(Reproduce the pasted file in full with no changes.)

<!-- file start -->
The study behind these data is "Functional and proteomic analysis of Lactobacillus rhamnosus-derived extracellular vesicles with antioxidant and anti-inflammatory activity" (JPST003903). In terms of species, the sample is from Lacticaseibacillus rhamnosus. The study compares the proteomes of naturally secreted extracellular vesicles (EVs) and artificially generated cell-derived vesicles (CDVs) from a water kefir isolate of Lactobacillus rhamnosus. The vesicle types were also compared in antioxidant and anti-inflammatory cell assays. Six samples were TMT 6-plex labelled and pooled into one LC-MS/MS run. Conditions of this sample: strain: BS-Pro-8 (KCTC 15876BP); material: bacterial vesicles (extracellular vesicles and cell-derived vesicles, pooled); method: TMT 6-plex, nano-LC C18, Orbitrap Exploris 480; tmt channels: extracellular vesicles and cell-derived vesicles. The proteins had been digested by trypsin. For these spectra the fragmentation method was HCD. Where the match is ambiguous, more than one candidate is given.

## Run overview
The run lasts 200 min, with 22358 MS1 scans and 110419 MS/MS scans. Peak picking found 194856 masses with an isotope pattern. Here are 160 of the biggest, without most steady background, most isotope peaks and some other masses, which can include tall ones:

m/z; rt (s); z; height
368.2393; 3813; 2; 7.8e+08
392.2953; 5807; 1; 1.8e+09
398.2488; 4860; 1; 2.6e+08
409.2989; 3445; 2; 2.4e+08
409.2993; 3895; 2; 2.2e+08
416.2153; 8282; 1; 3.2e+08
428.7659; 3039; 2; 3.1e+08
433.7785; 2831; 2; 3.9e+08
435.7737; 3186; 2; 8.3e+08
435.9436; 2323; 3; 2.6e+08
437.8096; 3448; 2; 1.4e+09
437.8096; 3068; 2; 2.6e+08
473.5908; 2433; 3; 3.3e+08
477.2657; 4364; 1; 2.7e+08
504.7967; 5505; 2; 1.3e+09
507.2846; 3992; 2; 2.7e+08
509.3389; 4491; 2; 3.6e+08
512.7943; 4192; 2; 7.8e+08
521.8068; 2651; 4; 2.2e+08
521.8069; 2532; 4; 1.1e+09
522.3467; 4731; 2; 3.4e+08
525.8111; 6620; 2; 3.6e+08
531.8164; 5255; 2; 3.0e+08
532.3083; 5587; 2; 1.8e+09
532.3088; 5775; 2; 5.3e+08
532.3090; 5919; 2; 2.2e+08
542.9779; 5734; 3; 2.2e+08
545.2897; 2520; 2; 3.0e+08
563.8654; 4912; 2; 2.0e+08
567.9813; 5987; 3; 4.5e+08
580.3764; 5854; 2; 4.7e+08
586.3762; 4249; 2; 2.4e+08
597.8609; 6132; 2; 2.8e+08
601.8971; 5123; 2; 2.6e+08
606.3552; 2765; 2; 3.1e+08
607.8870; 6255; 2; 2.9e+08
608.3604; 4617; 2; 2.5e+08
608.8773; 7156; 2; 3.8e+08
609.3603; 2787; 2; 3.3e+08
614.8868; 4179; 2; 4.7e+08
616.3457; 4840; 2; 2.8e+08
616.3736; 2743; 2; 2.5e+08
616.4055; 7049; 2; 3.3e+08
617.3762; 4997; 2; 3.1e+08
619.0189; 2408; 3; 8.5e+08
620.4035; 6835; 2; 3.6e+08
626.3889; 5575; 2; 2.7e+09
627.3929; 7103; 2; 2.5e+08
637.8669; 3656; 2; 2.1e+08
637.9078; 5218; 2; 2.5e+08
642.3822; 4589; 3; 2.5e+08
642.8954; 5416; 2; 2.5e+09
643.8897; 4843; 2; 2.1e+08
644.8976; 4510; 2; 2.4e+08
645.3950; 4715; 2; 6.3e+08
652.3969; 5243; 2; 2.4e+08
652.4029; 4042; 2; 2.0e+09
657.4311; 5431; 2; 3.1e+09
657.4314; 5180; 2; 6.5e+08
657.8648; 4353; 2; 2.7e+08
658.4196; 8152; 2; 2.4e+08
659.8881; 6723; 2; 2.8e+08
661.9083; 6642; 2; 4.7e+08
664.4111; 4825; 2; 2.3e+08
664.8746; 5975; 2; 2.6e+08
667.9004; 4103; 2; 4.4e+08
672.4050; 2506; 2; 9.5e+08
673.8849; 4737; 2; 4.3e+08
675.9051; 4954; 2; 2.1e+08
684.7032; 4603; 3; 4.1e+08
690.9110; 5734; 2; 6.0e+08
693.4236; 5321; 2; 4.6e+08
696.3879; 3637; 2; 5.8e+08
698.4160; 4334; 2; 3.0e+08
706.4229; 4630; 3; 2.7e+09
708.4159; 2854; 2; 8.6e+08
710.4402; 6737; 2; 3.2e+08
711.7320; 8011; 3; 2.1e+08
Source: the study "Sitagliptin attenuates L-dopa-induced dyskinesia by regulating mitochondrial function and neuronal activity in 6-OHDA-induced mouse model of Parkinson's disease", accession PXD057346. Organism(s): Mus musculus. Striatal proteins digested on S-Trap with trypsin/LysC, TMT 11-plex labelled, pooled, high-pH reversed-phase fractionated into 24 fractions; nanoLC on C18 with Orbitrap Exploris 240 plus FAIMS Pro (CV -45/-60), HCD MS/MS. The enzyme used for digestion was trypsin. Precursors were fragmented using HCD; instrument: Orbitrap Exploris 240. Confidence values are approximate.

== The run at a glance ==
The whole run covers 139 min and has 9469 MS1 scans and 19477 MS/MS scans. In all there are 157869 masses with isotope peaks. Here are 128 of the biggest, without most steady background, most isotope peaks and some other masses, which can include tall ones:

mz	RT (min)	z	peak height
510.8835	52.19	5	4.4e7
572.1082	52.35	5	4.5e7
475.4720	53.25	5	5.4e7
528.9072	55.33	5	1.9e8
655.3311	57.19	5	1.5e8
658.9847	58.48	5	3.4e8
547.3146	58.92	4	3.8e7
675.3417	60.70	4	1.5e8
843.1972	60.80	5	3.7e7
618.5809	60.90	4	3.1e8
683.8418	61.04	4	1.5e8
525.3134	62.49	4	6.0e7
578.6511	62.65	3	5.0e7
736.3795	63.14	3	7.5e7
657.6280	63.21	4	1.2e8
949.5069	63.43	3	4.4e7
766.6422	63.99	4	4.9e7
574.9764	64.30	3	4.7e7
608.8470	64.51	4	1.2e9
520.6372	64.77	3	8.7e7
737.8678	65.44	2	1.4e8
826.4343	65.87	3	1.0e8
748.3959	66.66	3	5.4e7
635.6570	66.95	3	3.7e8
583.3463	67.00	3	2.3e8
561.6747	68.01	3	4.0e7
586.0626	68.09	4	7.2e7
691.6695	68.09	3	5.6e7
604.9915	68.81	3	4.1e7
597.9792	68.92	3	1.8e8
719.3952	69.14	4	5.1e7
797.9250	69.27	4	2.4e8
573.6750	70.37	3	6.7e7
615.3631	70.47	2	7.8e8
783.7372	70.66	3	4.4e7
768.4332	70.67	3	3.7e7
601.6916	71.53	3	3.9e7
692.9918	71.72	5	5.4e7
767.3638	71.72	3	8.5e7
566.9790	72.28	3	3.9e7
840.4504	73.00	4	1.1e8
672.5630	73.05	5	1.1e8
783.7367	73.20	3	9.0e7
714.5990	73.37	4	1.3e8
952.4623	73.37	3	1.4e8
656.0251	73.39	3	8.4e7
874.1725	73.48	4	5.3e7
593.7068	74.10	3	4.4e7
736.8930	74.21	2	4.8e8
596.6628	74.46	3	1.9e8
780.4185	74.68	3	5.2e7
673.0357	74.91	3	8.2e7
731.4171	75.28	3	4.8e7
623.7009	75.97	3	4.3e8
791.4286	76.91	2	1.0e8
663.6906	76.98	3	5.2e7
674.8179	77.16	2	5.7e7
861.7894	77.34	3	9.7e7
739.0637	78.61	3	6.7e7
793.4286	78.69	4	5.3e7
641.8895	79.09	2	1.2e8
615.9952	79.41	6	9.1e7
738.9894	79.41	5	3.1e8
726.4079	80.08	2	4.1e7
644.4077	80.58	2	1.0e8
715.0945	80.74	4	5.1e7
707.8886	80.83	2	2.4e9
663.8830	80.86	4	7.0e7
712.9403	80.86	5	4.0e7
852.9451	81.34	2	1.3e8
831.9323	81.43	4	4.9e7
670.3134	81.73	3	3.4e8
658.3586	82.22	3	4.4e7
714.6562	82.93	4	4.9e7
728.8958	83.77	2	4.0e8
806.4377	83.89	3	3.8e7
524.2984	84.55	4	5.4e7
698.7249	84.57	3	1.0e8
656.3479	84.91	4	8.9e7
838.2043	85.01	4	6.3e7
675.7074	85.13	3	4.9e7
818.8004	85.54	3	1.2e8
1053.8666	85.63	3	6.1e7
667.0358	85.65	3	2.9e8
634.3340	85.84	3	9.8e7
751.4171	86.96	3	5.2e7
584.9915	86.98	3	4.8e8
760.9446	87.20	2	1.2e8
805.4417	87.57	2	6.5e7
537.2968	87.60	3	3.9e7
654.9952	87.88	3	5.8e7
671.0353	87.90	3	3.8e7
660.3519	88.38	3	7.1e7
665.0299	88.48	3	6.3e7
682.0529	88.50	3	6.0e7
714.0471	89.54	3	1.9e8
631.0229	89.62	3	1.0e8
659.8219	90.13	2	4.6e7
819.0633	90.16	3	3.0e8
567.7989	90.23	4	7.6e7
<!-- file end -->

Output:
The study behind these data is "Functional and proteomic analysis of Lactobacillus rhamnosus-derived extracellular vesicles with antioxidant and anti-inflammatory activity" (JPST003903). In terms of species, the sample is from Lacticaseibacillus rhamnosus. The study compares the proteomes of naturally secreted extracellular vesicles (EVs) and artificially generated cell-derived vesicles (CDVs) from a water kefir isolate of Lactobacillus rhamnosus. The vesicle types were also compared in antioxidant and anti-inflammatory cell assays. Six samples were TMT 6-plex labelled and pooled into one LC-MS/MS run. Conditions of this sample: strain: BS-Pro-8 (KCTC 15876BP); material: bacterial vesicles (extracellular vesicles and cell-derived vesicles, pooled); method: TMT 6-plex, nano-LC C18, Orbitrap Exploris 480; tmt channels: extracellular vesicles and cell-derived vesicles. The proteins had been digested by trypsin. For these spectra the fragmentation method was HCD. Where the match is ambiguous, more than one candidate is given.

## Run overview
The run lasts 200 min, with 22358 MS1 scans and 110419 MS/MS scans. Peak picking found 194856 masses with an isotope pattern. Here are 160 of the biggest, without most steady background, most isotope peaks and some other masses, which can include tall ones:

m/z; rt (s); z; height
368.2393; 3813; 2; 7.8e+08
392.2953; 5807; 1; 1.8e+09
398.2488; 4860; 1; 2.6e+08
409.2989; 3445; 2; 2.4e+08
409.2993; 3895; 2; 2.2e+08
416.2153; 8282; 1; 3.2e+08
428.7659; 3039; 2; 3.1e+08
433.7785; 2831; 2; 3.9e+08
435.7737; 3186; 2; 8.3e+08
435.9436; 2323; 3; 2.6e+08
437.8096; 3448; 2; 1.4e+09
437.8096; 3068; 2; 2.6e+08
473.5908; 2433; 3; 3.3e+08
477.2657; 4364; 1; 2.7e+08
504.7967; 5505; 2; 1.3e+09
507.2846; 3992; 2; 2.7e+08
509.3389; 4491; 2; 3.6e+08
512.7943; 4192; 2; 7.8e+08
521.8068; 2651; 4; 2.2e+08
521.8069; 2532; 4; 1.1e+09
522.3467; 4731; 2; 3.4e+08
525.8111; 6620; 2; 3.6e+08
531.8164; 5255; 2; 3.0e+08
532.3083; 5587; 2; 1.8e+09
532.3088; 5775; 2; 5.3e+08
532.3090; 5919; 2; 2.2e+08
542.9779; 5734; 3; 2.2e+08
545.2897; 2520; 2; 3.0e+08
563.8654; 4912; 2; 2.0e+08
567.9813; 5987; 3; 4.5e+08
580.3764; 5854; 2; 4.7e+08
586.3762; 4249; 2; 2.4e+08
597.8609; 6132; 2; 2.8e+08
601.8971; 5123; 2; 2.6e+08
606.3552; 2765; 2; 3.1e+08
607.8870; 6255; 2; 2.9e+08
608.3604; 4617; 2; 2.5e+08
608.8773; 7156; 2; 3.8e+08
609.3603; 2787; 2; 3.3e+08
614.8868; 4179; 2; 4.7e+08
616.3457; 4840; 2; 2.8e+08
616.3736; 2743; 2; 2.5e+08
616.4055; 7049; 2; 3.3e+08
617.3762; 4997; 2; 3.1e+08
619.0189; 2408; 3; 8.5e+08
620.4035; 6835; 2; 3.6e+08
626.3889; 5575; 2; 2.7e+09
627.3929; 7103; 2; 2.5e+08
637.8669; 3656; 2; 2.1e+08
637.9078; 5218; 2; 2.5e+08
642.3822; 4589; 3; 2.5e+08
642.8954; 5416; 2; 2.5e+09
643.8897; 4843; 2; 2.1e+08
644.8976; 4510; 2; 2.4e+08
645.3950; 4715; 2; 6.3e+08
652.3969; 5243; 2; 2.4e+08
652.4029; 4042; 2; 2.0e+09
657.4311; 5431; 2; 3.1e+09
657.4314; 5180; 2; 6.5e+08
657.8648; 4353; 2; 2.7e+08
658.4196; 8152; 2; 2.4e+08
659.8881; 6723; 2; 2.8e+08
661.9083; 6642; 2; 4.7e+08
664.4111; 4825; 2; 2.3e+08
664.8746; 5975; 2; 2.6e+08
667.9004; 4103; 2; 4.4e+08
672.4050; 2506; 2; 9.5e+08
673.8849; 4737; 2; 4.3e+08
675.9051; 4954; 2; 2.1e+08
684.7032; 4603; 3; 4.1e+08
690.9110; 5734; 2; 6.0e+08
693.4236; 5321; 2; 4.6e+08
696.3879; 3637; 2; 5.8e+08
698.4160; 4334; 2; 3.0e+08
706.4229; 4630; 3; 2.7e+09
708.4159; 2854; 2; 8.6e+08
710.4402; 6737; 2; 3.2e+08
711.7320; 8011; 3; 2.1e+08
Source: the study "Sitagliptin attenuates L-dopa-induced dyskinesia by regulating mitochondrial function and neuronal activity in 6-OHDA-induced mouse model of Parkinson's disease", accession PXD057346. Organism(s): Mus musculus. Striatal proteins digested on S-Trap with trypsin/LysC, TMT 11-plex labelled, pooled, high-pH reversed-phase fractionated into 24 fractions; nanoLC on C18 with Orbitrap Exploris 240 plus FAIMS Pro (CV -45/-60), HCD MS/MS. The enzyme used for digestion was trypsin. Precursors were fragmented using HCD; instrument: Orbitrap Exploris 240. Confidence values are approximate.

== The run at a glance ==
The whole run covers 139 min and has 9469 MS1 scans and 19477 MS/MS scans. In all there are 157869 masses with isotope peaks. Here are 128 of the biggest, without most steady background, most isotope peaks and some other masses, which can include tall ones:

mz	RT (min)	z	peak height
510.8835	52.19	5	4.4e7
572.1082	52.35	5	4.5e7
475.4720	53.25	5	5.4e7
528.9072	55.33	5	1.9e8
655.3311	57.19	5	1.5e8
658.9847	58.48	5	3.4e8
547.3146	58.92	4	3.8e7
675.3417	60.70	4	1.5e8
843.1972	60.80	5	3.7e7
618.5809	60.90	4	3.1e8
683.8418	61.04	4	1.5e8
525.3134	62.49	4	6.0e7
578.6511	62.65	3	5.0e7
736.3795	63.14	3	7.5e7
657.6280	63.21	4	1.2e8
949.5069	63.43	3	4.4e7
766.6422	63.99	4	4.9e7
574.9764	64.30	3	4.7e7
608.8470	64.51	4	1.2e9
520.6372	64.77	3	8.7e7
737.8678	65.44	2	1.4e8
826.4343	65.87	3	1.0e8
748.3959	66.66	3	5.4e7
635.6570	66.95	3	3.7e8
583.3463	67.00	3	2.3e8
561.6747	68.01	3	4.0e7
586.0626	68.09	4	7.2e7
691.6695	68.09	3	5.6e7
604.9915	68.81	3	4.1e7
597.9792	68.92	3	1.8e8
719.3952	69.14	4	5.1e7
797.9250	69.27	4	2.4e8
573.6750	70.37	3	6.7e7
615.3631	70.47	2	7.8e8
783.7372	70.66	3	4.4e7
768.4332	70.67	3	3.7e7
601.6916	71.53	3	3.9e7
692.9918	71.72	5	5.4e7
767.3638	71.72	3	8.5e7
566.9790	72.28	3	3.9e7
840.4504	73.00	4	1.1e8
672.5630	73.05	5	1.1e8
783.7367	73.20	3	9.0e7
714.5990	73.37	4	1.3e8
952.4623	73.37	3	1.4e8
656.0251	73.39	3	8.4e7
874.1725	73.48	4	5.3e7
593.7068	74.10	3	4.4e7
736.8930	74.21	2	4.8e8
596.6628	74.46	3	1.9e8
780.4185	74.68	3	5.2e7
673.0357	74.91	3	8.2e7
731.4171	75.28	3	4.8e7
623.7009	75.97	3	4.3e8
791.4286	76.91	2	1.0e8
663.6906	76.98	3	5.2e7
674.8179	77.16	2	5.7e7
861.7894	77.34	3	9.7e7
739.0637	78.61	3	6.7e7
793.4286	78.69	4	5.3e7
641.8895	79.09	2	1.2e8
615.9952	79.41	6	9.1e7
738.9894	79.41	5	3.1e8
726.4079	80.08	2	4.1e7
644.4077	80.58	2	1.0e8
715.0945	80.74	4	5.1e7
707.8886	80.83	2	2.4e9
663.8830	80.86	4	7.0e7
712.9403	80.86	5	4.0e7
852.9451	81.34	2	1.3e8
831.9323	81.43	4	4.9e7
670.3134	81.73	3	3.4e8
658.3586	82.22	3	4.4e7
714.6562	82.93	4	4.9e7
728.8958	83.77	2	4.0e8
806.4377	83.89	3	3.8e7
524.2984	84.55	4	5.4e7
698.7249	84.57	3	1.0e8
656.3479	84.91	4	8.9e7
838.2043	85.01	4	6.3e7
675.7074	85.13	3	4.9e7
818.8004	85.54	3	1.2e8
1053.8666	85.63	3	6.1e7
667.0358	85.65	3	2.9e8
634.3340	85.84	3	9.8e7
751.4171	86.96	3	5.2e7
584.9915	86.98	3	4.8e8
760.9446	87.20	2	1.2e8
805.4417	87.57	2	6.5e7
537.2968	87.60	3	3.9e7
654.9952	87.88	3	5.8e7
671.0353	87.90	3	3.8e7
660.3519	88.38	3	7.1e7
665.0299	88.48	3	6.3e7
682.0529	88.50	3	6.0e7
714.0471	89.54	3	1.9e8
631.0229	89.62	3	1.0e8
659.8219	90.13	2	4.6e7
819.0633	90.16	3	3.0e8
567.7989	90.23	4	7.6e7